Featuring fresh takes and real-time analysis from HuffPost's signature lineup of contributors
GET UPDATES FROM Aditya Jha
 
GET UPDATES FROM Etan Vlessing
 

IIFA Toronto: Much Ado About Nothing or....

Posted: 07/25/11 01:27 PM ET

Aditya Jha:

IIFA Toronto, a $12 million largesse of Government of Ontario helped build the "Year of India in Canada" excitement to great heights transcending the boundaries of different South Asian cultural groups and became talk of the town. The expectation of the world class event came crashing down with a mostly light line-up of Bollywood stars and a below average performance. Master of ceremonies dragged the event past 2 a.m., starting 90 minutes late and thought people came to see MCs perform. The super star SRK thought that giving the dance lesson to audiences or teaching the MCs how to do their job would be the best way to entertain audience.

It was clever use by IIFA of India hype and tourism revenue potential (nothing to substantiate from previous IIFA events) and politician's desire for ethnic voters in convincing gullible bureaucrats to get a disproportionate amount of financial support. Only 22,000 tickets were issued, despite the Rogers Centre's roughly 45,000 seating capacity, so it would appear that artificial scarcity of tickets was created. Hype as well as demand-and-supply worked its magic. Junior political staffers had the best of the seats and Canada's number one representative in India, High Commissioner Stewart Beck was given a corner seat in back while rightfully Indian Government representatives were in front and centre seat with Premier McGuinty. Hosting of the IIFA Global Business Forum was another farce with plastered words and Muskoka furniture on display and parade of two/three Bollywood stars with PowerPoint talks.

When will politicians learn that giving lollipops like this is not going to get them votes? Bureaucrats need to negotiate hard when they give such large sponsorship sum and should involve New Canadians to advise how to get the best deals from people like IIFA organizers. Compare IIFA with Caribbean Carnival or the Pride Parade that brings hundreds of thousands of people (100 plus million revenue) from all over North America and we don't even give them million dollar support. Giving four GTA municipalities $300,000 each for hosting IIFA parade and reportedly using that money to pay $50,000 to $80,000 to an actress to be on the float and meet and greet was sheer waste of money and in very poor judgement.

IIFA was not only unprofessionally organized and disappointing show but also political correctness gone awry when politicians forgot to do their job of questioning the sponsorship and mainstream media for not highlighting the poor performance and poor political judgement and mostly relying on glossy media briefs.

Etan Vlessing:

So, was Ontario¹s $12 million marketing exercise with the 2011 IIFA Awards in Toronto really money well spent?

Absolutely...

Dalton McGuinty had good reason to smirk when flanked by Bollywood stars like Shah Rukh Khan and Anil Kapoor and speaking to a packed Rogers Centre. The IIFAs over three days in June showcased Toronto as a tourist and business destination to 700 million TV viewers in 60 countries. Ontario can't buy positive PR like that for $12 million. And sure, that trace of the fox in McGuinty¹s smile did betray a politician who knows how to count heads in a room as an election looms.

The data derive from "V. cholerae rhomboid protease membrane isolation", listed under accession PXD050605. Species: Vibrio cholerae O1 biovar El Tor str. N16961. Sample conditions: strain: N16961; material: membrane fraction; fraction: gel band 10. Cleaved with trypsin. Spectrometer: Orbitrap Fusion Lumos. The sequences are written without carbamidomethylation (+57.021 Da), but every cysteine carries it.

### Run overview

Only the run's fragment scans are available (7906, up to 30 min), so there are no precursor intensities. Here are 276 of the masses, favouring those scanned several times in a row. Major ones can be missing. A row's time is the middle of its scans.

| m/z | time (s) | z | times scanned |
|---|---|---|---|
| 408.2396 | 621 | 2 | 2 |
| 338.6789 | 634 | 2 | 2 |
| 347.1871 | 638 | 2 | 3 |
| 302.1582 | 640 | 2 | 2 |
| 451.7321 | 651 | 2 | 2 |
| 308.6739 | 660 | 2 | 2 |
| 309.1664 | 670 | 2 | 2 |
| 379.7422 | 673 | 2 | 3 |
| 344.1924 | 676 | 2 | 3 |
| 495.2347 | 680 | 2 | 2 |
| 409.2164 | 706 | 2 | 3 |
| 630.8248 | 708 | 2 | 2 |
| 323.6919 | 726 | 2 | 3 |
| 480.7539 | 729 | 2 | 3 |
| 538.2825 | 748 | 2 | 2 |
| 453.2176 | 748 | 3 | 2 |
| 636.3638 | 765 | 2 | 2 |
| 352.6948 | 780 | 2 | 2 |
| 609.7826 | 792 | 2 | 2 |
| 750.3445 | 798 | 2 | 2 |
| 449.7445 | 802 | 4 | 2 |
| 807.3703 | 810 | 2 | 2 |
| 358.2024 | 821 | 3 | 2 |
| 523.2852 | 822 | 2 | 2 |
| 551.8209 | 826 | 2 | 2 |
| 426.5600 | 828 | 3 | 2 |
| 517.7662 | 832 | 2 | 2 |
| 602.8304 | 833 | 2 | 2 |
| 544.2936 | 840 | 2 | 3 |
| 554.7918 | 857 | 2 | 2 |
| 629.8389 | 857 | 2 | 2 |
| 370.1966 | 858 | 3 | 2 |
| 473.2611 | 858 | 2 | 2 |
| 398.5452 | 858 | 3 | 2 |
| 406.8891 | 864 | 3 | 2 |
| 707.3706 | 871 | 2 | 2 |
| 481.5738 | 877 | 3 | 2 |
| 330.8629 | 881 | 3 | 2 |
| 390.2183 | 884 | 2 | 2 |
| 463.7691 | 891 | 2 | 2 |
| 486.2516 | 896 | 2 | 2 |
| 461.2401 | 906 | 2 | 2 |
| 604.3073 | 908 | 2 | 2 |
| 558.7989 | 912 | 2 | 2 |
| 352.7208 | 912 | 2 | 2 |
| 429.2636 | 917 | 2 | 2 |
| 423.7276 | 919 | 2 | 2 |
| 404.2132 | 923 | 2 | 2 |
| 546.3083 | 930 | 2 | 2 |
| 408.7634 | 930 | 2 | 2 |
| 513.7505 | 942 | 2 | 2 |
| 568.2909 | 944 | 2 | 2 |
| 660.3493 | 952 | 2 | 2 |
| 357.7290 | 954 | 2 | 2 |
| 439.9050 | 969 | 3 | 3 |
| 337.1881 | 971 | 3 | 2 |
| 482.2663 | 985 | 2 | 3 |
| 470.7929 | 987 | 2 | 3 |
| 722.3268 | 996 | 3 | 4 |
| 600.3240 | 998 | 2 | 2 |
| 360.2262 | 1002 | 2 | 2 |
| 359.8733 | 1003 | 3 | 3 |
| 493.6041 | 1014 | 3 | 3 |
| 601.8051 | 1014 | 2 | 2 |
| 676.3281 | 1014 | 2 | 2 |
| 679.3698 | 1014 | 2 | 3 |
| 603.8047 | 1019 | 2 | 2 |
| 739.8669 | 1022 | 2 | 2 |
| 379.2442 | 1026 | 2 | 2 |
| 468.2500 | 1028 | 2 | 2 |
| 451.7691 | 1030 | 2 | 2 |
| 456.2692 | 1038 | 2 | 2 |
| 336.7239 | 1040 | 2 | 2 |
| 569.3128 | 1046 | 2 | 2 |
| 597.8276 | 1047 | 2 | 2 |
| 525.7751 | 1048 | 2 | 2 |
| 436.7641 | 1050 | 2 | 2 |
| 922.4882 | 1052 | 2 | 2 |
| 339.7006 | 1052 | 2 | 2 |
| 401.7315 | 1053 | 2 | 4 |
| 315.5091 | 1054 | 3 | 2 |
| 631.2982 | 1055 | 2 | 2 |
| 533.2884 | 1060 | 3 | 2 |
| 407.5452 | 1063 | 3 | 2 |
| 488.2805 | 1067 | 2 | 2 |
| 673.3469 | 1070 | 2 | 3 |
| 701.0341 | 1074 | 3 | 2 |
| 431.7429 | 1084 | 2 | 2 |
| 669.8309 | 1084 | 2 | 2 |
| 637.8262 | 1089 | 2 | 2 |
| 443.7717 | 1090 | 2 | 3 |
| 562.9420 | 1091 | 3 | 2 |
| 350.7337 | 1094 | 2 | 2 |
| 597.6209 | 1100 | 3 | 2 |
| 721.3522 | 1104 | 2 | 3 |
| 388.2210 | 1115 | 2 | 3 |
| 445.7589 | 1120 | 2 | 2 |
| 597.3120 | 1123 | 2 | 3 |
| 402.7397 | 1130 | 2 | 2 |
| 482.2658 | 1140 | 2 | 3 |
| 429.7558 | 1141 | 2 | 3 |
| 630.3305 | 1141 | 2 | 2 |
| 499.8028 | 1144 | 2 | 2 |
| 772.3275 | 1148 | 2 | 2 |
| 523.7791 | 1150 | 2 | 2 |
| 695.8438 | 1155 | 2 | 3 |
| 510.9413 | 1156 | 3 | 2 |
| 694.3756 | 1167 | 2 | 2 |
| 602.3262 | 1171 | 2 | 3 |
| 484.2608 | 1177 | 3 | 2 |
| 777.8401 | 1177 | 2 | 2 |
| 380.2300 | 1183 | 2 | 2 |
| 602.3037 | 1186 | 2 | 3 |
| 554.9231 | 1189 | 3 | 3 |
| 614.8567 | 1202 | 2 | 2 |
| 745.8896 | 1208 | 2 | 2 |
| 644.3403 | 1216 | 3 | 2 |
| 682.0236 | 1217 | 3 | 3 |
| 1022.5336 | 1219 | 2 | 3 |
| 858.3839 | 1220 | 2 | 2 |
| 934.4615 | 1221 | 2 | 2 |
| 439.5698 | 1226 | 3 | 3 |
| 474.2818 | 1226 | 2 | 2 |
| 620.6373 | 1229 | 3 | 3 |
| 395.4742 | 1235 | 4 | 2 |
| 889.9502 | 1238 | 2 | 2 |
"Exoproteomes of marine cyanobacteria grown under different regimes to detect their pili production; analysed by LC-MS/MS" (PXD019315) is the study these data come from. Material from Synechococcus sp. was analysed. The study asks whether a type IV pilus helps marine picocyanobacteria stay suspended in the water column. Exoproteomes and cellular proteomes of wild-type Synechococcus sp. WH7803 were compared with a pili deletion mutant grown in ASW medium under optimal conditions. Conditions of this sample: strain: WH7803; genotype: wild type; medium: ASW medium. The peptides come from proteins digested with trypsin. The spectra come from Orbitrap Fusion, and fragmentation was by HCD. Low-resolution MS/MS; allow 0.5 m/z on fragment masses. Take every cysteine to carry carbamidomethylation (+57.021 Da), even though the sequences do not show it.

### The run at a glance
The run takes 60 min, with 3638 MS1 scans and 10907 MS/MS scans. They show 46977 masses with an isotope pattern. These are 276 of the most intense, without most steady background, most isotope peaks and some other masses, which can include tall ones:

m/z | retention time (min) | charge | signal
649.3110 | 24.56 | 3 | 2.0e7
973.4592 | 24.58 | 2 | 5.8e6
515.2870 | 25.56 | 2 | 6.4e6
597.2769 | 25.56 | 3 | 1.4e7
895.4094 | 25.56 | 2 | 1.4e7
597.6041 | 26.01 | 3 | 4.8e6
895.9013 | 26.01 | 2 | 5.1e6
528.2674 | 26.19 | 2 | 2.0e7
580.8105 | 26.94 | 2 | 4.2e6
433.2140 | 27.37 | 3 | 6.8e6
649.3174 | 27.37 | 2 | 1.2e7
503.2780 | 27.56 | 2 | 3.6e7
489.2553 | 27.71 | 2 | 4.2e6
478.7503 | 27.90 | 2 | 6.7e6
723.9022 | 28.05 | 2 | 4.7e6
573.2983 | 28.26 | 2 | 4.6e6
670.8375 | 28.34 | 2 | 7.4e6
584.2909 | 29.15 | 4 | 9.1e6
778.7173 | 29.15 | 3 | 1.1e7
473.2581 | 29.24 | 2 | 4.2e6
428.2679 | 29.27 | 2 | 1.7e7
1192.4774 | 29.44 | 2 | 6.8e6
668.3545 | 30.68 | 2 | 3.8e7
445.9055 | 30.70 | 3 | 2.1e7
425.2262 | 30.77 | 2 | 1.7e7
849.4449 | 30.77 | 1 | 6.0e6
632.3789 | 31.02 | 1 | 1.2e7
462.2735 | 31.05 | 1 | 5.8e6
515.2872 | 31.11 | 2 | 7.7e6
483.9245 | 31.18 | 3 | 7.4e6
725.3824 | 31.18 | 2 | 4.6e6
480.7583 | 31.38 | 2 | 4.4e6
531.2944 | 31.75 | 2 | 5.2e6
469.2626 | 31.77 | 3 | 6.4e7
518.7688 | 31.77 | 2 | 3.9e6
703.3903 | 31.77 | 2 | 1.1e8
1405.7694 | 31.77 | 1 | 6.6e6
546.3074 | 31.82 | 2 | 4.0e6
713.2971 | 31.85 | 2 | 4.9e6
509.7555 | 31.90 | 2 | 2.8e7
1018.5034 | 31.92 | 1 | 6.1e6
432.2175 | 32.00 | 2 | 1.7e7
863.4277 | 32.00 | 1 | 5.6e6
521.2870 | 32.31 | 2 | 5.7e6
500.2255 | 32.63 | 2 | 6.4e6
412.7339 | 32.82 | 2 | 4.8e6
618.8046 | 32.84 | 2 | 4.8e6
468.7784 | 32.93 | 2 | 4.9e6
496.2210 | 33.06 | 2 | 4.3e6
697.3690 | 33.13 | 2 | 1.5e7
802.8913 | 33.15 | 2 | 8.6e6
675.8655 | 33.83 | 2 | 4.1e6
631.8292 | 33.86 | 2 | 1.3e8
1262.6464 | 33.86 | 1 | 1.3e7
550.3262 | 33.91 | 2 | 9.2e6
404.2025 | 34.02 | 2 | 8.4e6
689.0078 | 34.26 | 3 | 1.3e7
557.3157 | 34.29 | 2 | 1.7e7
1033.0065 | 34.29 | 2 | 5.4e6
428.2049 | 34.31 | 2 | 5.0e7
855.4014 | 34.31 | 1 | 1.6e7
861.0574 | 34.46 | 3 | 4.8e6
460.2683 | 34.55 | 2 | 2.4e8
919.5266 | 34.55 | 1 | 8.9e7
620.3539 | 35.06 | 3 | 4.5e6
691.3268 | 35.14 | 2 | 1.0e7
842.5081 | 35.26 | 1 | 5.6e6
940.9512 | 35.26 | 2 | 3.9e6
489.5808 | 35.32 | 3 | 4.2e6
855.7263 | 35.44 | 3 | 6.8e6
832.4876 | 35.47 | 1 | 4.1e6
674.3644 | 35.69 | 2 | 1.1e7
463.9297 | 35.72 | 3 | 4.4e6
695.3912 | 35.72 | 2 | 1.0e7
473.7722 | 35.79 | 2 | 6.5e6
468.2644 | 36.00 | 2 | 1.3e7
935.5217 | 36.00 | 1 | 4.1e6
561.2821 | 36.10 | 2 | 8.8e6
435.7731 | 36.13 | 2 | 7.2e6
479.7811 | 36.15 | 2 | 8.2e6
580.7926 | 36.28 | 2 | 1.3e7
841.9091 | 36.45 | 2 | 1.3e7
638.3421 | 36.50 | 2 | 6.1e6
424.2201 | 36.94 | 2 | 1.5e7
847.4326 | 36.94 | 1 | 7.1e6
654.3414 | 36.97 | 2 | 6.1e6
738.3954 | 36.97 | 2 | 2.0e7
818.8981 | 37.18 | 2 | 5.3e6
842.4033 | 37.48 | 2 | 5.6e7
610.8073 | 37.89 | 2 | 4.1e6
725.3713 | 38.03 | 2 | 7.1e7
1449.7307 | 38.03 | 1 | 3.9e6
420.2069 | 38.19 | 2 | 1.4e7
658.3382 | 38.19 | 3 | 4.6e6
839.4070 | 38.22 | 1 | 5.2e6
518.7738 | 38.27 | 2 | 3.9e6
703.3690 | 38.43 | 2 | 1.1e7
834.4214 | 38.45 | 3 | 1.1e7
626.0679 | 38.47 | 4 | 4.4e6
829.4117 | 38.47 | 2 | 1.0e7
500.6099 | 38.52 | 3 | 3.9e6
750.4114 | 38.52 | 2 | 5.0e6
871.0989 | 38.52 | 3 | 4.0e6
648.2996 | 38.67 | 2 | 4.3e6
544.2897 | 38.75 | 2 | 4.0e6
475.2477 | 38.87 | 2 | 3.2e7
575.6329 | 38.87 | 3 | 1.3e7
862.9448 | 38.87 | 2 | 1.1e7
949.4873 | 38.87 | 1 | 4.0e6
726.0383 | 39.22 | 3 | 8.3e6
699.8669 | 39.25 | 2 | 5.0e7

But that smile was also a plea for more trade between Canada and India. It was about leveraging the entrepreneurial and professional skills of Ontario¹s 500,000-strong Indo-Canadian community for local economic development in an increasingly globalized world. And while the media gushed over an IIFA Awards show that was mediocre and poorly organized, 400 business leaders and companies from India and Ontario behind the scenes explored doing business together during IIFA's global business forum.

If anything, those full-on Bollywood music and dance routines at Rogers Centre gave us another rub to eyes awakening to the huge potential for an exchange in talent and technology between Canada and India. McGuinty can¹t be faulted for smiling over the pot of gold that awaits Toronto when Ottawa and New Delhi sign a long-awaited official film co-production treaty.

Canadian and Indian film producers collaborating will mean more than Bollywood making movies in Canada, on Indo-Canadian filmmakers Deepa Mehta and Vic Sarin shooting their next auteur film in Mumbai or Calcutta. It will signal two different movie cultures coming together to grow
together.

A co-production treaty will encourage young Indo-Canadians otherwise destined to become doctors, lawyers or engineers to go into stereoscopic 3D movie-making, mobile gaming or computer animation.

As Canada¹s newest filmmakers, they will tell our stories as they help shape this country¹s identity and economic destiny. Ontario, pat yourself on the back for the $12 million spent to bring the IIFA Awards to Toronto and Ontario's Indo-Canadian community into the cultural and commercial mainstream.

That $12 million wasn't just about paying Bollywood stars to show up in Toronto and build sets at Rogers Centre, before seeing what's left over for Wizcraft International, the Indian film award organizer. Standing at the nexus of nonsense and necessity, the IIFAs was Toronto¹s future and worth its price tag to Ontario.